Passenger rail is finally making tracks in Louisiana

Consultant will be hired to advance projects like Bonnet Carre’ bridge replacement

With federal dollars available that could cover an estimated half of the long-sought Baton Rouge – New Orleans passenger rail service, the Southern Rail Commission (SRC) is hiring a consultant to identify ways to pay for upgrades like replacing the Bonnet Carre’ Spillway Bridge to help advance the project.

“All the studies done we know of say the Bonnet Carre’ will have to be replaced,” said John Spain, executive vice president of the Baton Rouge Area Foundation.

The bridge replacement is one of several infrastructure improvements necessary to move on the rail, but it’s the single largest of them proposed.

The aged bridge, which runs through St. Charles Parish, can accommodate traffic at 10 mph, which has also stalled growing freight traffic on the rail line. With the proposed rail service, a bridge would be needed capable of supporting 80 mph traffic. It would cost $60 million to replace the bridge, which is owned Kansas City Southern.

Though it’s been in the works for nearly 10 years, Spain is more optimistic it can be done with recent developments.

“We think it’s probably closer now than it has been at other times because Gov. John Bel Edwards supports it,” he said.

Also, federal money available for the inter-city rail also points to a timely push for the project.

“We think it’s a very good project – and it’s time,” Spain said.

With project funds in hand, he said passenger rail could be initiated in some form as soon as two to three years.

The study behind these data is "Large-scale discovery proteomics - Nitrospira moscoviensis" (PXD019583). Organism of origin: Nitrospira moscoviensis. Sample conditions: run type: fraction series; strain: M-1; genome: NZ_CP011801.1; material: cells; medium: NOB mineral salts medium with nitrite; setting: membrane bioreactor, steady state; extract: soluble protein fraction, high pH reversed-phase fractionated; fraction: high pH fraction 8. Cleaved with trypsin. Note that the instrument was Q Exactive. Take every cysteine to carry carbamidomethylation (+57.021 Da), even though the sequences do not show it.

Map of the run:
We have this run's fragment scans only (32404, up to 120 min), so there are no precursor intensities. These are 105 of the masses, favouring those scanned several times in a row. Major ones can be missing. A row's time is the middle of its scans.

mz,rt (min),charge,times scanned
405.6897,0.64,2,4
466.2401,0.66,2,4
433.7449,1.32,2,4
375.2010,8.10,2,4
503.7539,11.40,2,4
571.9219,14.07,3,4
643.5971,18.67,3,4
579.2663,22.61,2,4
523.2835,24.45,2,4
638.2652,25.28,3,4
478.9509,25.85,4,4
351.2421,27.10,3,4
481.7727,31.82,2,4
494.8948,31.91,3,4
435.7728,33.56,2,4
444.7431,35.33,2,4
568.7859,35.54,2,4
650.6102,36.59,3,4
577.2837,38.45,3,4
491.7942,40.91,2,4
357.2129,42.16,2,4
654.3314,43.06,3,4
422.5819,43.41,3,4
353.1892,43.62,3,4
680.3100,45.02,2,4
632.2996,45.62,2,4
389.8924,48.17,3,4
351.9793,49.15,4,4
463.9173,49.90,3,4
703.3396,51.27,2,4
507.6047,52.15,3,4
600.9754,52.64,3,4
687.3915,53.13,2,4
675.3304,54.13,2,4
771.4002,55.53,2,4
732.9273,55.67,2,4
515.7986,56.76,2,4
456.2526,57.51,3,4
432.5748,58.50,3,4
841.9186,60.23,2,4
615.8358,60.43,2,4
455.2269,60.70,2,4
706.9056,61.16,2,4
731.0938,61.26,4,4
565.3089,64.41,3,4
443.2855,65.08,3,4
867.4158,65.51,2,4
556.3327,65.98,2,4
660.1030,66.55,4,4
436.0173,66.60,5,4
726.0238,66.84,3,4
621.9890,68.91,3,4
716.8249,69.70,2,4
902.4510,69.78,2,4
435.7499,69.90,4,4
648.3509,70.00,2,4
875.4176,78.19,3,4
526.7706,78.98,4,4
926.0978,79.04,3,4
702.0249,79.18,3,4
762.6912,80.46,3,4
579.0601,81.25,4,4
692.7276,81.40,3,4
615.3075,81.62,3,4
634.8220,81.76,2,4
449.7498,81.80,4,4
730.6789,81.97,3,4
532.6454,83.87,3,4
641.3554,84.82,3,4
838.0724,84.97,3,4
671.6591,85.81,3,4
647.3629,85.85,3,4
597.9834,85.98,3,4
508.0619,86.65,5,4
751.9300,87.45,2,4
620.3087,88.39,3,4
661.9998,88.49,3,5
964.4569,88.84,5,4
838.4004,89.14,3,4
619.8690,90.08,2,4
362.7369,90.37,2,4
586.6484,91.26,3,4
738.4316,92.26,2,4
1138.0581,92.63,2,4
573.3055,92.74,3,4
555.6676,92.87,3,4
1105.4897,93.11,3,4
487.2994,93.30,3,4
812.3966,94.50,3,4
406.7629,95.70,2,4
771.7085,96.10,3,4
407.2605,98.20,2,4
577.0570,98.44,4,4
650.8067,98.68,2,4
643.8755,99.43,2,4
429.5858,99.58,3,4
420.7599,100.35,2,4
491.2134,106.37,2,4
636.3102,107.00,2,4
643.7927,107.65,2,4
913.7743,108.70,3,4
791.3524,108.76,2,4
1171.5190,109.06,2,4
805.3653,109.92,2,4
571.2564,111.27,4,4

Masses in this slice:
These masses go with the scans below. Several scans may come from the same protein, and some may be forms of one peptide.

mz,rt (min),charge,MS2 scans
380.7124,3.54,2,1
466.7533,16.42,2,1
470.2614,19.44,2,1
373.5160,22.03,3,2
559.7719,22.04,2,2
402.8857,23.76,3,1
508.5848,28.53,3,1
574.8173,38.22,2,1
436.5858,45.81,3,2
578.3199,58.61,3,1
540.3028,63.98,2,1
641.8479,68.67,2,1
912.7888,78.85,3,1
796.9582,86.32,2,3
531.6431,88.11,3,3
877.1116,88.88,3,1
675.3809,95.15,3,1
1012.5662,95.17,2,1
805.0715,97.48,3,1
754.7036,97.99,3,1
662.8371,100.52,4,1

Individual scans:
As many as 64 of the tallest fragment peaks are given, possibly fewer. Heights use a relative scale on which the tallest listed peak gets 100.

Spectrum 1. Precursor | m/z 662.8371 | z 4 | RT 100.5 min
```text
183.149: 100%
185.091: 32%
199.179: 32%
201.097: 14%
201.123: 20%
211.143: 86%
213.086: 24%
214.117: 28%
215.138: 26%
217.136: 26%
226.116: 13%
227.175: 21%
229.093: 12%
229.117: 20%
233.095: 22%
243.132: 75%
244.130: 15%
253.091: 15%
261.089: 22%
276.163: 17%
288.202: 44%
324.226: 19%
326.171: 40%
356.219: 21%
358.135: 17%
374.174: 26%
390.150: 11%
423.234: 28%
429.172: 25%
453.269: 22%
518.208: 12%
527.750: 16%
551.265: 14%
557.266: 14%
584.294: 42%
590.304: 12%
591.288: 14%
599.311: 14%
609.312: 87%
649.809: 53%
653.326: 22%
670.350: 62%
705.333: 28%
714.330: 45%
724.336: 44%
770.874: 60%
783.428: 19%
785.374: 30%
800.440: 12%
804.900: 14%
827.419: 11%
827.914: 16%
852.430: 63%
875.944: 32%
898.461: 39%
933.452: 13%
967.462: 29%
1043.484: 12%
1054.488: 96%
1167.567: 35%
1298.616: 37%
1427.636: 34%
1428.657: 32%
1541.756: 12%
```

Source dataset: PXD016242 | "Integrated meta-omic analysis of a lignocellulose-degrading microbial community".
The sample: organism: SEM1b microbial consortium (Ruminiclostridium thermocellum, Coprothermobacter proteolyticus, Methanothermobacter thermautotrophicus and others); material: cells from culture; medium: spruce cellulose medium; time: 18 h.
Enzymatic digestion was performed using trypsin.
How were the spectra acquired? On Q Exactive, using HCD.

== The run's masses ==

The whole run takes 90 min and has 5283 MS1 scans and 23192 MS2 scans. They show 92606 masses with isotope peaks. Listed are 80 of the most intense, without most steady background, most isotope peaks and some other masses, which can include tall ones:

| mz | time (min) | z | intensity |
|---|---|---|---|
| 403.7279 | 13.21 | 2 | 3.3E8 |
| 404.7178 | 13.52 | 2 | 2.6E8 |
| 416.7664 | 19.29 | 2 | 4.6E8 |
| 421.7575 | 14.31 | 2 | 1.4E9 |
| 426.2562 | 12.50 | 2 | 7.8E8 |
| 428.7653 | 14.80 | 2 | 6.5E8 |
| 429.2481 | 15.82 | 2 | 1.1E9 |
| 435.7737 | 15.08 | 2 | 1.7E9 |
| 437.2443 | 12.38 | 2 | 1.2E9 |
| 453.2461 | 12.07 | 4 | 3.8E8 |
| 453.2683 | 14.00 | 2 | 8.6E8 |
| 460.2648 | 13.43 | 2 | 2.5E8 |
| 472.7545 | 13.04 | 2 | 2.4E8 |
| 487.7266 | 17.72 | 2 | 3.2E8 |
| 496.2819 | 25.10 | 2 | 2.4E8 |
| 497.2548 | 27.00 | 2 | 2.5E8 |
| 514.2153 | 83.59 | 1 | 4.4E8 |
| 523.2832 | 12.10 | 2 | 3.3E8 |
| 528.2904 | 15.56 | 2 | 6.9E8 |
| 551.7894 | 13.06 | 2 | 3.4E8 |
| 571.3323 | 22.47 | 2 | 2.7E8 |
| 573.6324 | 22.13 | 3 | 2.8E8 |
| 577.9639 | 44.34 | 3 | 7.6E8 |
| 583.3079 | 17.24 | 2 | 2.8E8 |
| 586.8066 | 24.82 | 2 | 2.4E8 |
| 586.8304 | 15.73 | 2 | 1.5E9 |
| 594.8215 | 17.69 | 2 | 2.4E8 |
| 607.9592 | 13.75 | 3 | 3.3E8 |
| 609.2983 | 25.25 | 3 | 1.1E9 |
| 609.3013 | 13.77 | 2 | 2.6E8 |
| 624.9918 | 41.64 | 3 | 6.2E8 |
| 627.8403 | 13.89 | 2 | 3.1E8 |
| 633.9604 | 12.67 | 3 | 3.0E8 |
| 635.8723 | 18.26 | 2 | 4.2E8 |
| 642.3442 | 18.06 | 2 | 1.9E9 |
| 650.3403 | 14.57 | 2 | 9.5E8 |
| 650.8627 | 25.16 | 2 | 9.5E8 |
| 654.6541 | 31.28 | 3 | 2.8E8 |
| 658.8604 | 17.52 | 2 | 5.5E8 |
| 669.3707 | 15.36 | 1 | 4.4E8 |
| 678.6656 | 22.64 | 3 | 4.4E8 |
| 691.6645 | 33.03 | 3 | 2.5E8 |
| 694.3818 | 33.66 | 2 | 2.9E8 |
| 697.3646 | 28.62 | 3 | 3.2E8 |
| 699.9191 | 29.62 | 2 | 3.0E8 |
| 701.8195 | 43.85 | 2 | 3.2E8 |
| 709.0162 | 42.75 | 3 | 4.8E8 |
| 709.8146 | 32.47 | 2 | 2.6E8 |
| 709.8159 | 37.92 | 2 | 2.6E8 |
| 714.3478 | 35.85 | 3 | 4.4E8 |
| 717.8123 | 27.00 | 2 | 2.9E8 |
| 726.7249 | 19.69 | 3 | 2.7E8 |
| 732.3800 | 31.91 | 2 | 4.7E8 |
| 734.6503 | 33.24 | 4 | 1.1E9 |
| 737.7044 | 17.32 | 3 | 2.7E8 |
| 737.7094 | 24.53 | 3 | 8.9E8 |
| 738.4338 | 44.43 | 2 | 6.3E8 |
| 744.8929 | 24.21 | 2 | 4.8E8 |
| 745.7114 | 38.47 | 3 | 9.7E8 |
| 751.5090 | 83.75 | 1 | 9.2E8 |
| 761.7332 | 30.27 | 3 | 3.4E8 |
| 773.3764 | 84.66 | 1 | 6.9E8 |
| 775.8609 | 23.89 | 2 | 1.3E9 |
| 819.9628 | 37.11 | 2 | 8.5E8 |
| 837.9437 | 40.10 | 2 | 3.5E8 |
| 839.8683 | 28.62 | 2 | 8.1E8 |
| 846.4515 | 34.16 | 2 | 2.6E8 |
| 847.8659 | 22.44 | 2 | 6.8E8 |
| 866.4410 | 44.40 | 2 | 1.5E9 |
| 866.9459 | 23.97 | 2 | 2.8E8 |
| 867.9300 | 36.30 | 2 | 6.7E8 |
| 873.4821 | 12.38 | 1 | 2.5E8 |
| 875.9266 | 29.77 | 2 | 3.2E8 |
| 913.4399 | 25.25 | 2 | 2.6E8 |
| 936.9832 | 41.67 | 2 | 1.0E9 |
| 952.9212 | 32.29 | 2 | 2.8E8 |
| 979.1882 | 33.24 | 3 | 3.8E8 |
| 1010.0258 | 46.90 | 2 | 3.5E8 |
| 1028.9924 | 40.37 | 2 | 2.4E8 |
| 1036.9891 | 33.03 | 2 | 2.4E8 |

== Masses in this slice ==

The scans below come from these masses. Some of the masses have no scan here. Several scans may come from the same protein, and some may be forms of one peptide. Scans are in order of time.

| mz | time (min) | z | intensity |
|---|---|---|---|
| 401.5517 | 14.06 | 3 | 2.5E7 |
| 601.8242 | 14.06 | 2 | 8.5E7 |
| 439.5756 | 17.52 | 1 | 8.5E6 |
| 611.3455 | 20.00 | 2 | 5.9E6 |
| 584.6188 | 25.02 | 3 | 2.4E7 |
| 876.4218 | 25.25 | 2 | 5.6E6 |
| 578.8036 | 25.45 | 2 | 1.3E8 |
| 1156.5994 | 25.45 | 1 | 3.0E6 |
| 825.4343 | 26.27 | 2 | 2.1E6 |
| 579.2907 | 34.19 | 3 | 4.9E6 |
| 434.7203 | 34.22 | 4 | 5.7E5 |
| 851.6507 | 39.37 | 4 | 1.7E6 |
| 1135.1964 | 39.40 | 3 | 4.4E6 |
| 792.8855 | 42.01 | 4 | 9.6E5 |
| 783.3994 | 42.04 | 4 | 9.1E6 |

Overall, the rail system is expected to cost around $300 million, which he estimated could be covered by at least half federal and half state dollars.

“There are in fact more funds available now for the inter-city rail than ever before,” he said.

Hiring a consultant, even on a part-time basis, in the coming weeks is an indicator the state is closer to making it a reality, Spain said.

Connecting the state’s two largest urban areas – New Orleans and Baton Rouge – is significant for the state economically, he said.

“We know there are daily, literally thousands of people who commute between those two cities,” Spain said. “As you look at the ever increasing amount of traffic on I-10, having alternatives to move people makes sense.”

The figure is 48,000 commuters daily between the two metro areas.

Referred to as the “workers train,” Spain said some have asked how it could benefit St. Charles Parish’s growth in plant expansions.

“When you look at the massive construction underway there are thousands of workers at the new and expanding facilities, particularly in St. Charles Parish,” he said. “They could take the train, get off at a stop to a shuttle bus that could take them to those job sites.”

Additionally, the train would provide Wi-Fi, dining facilities and a stop at the airport, which Spain said would provide efficiencies for workers.

 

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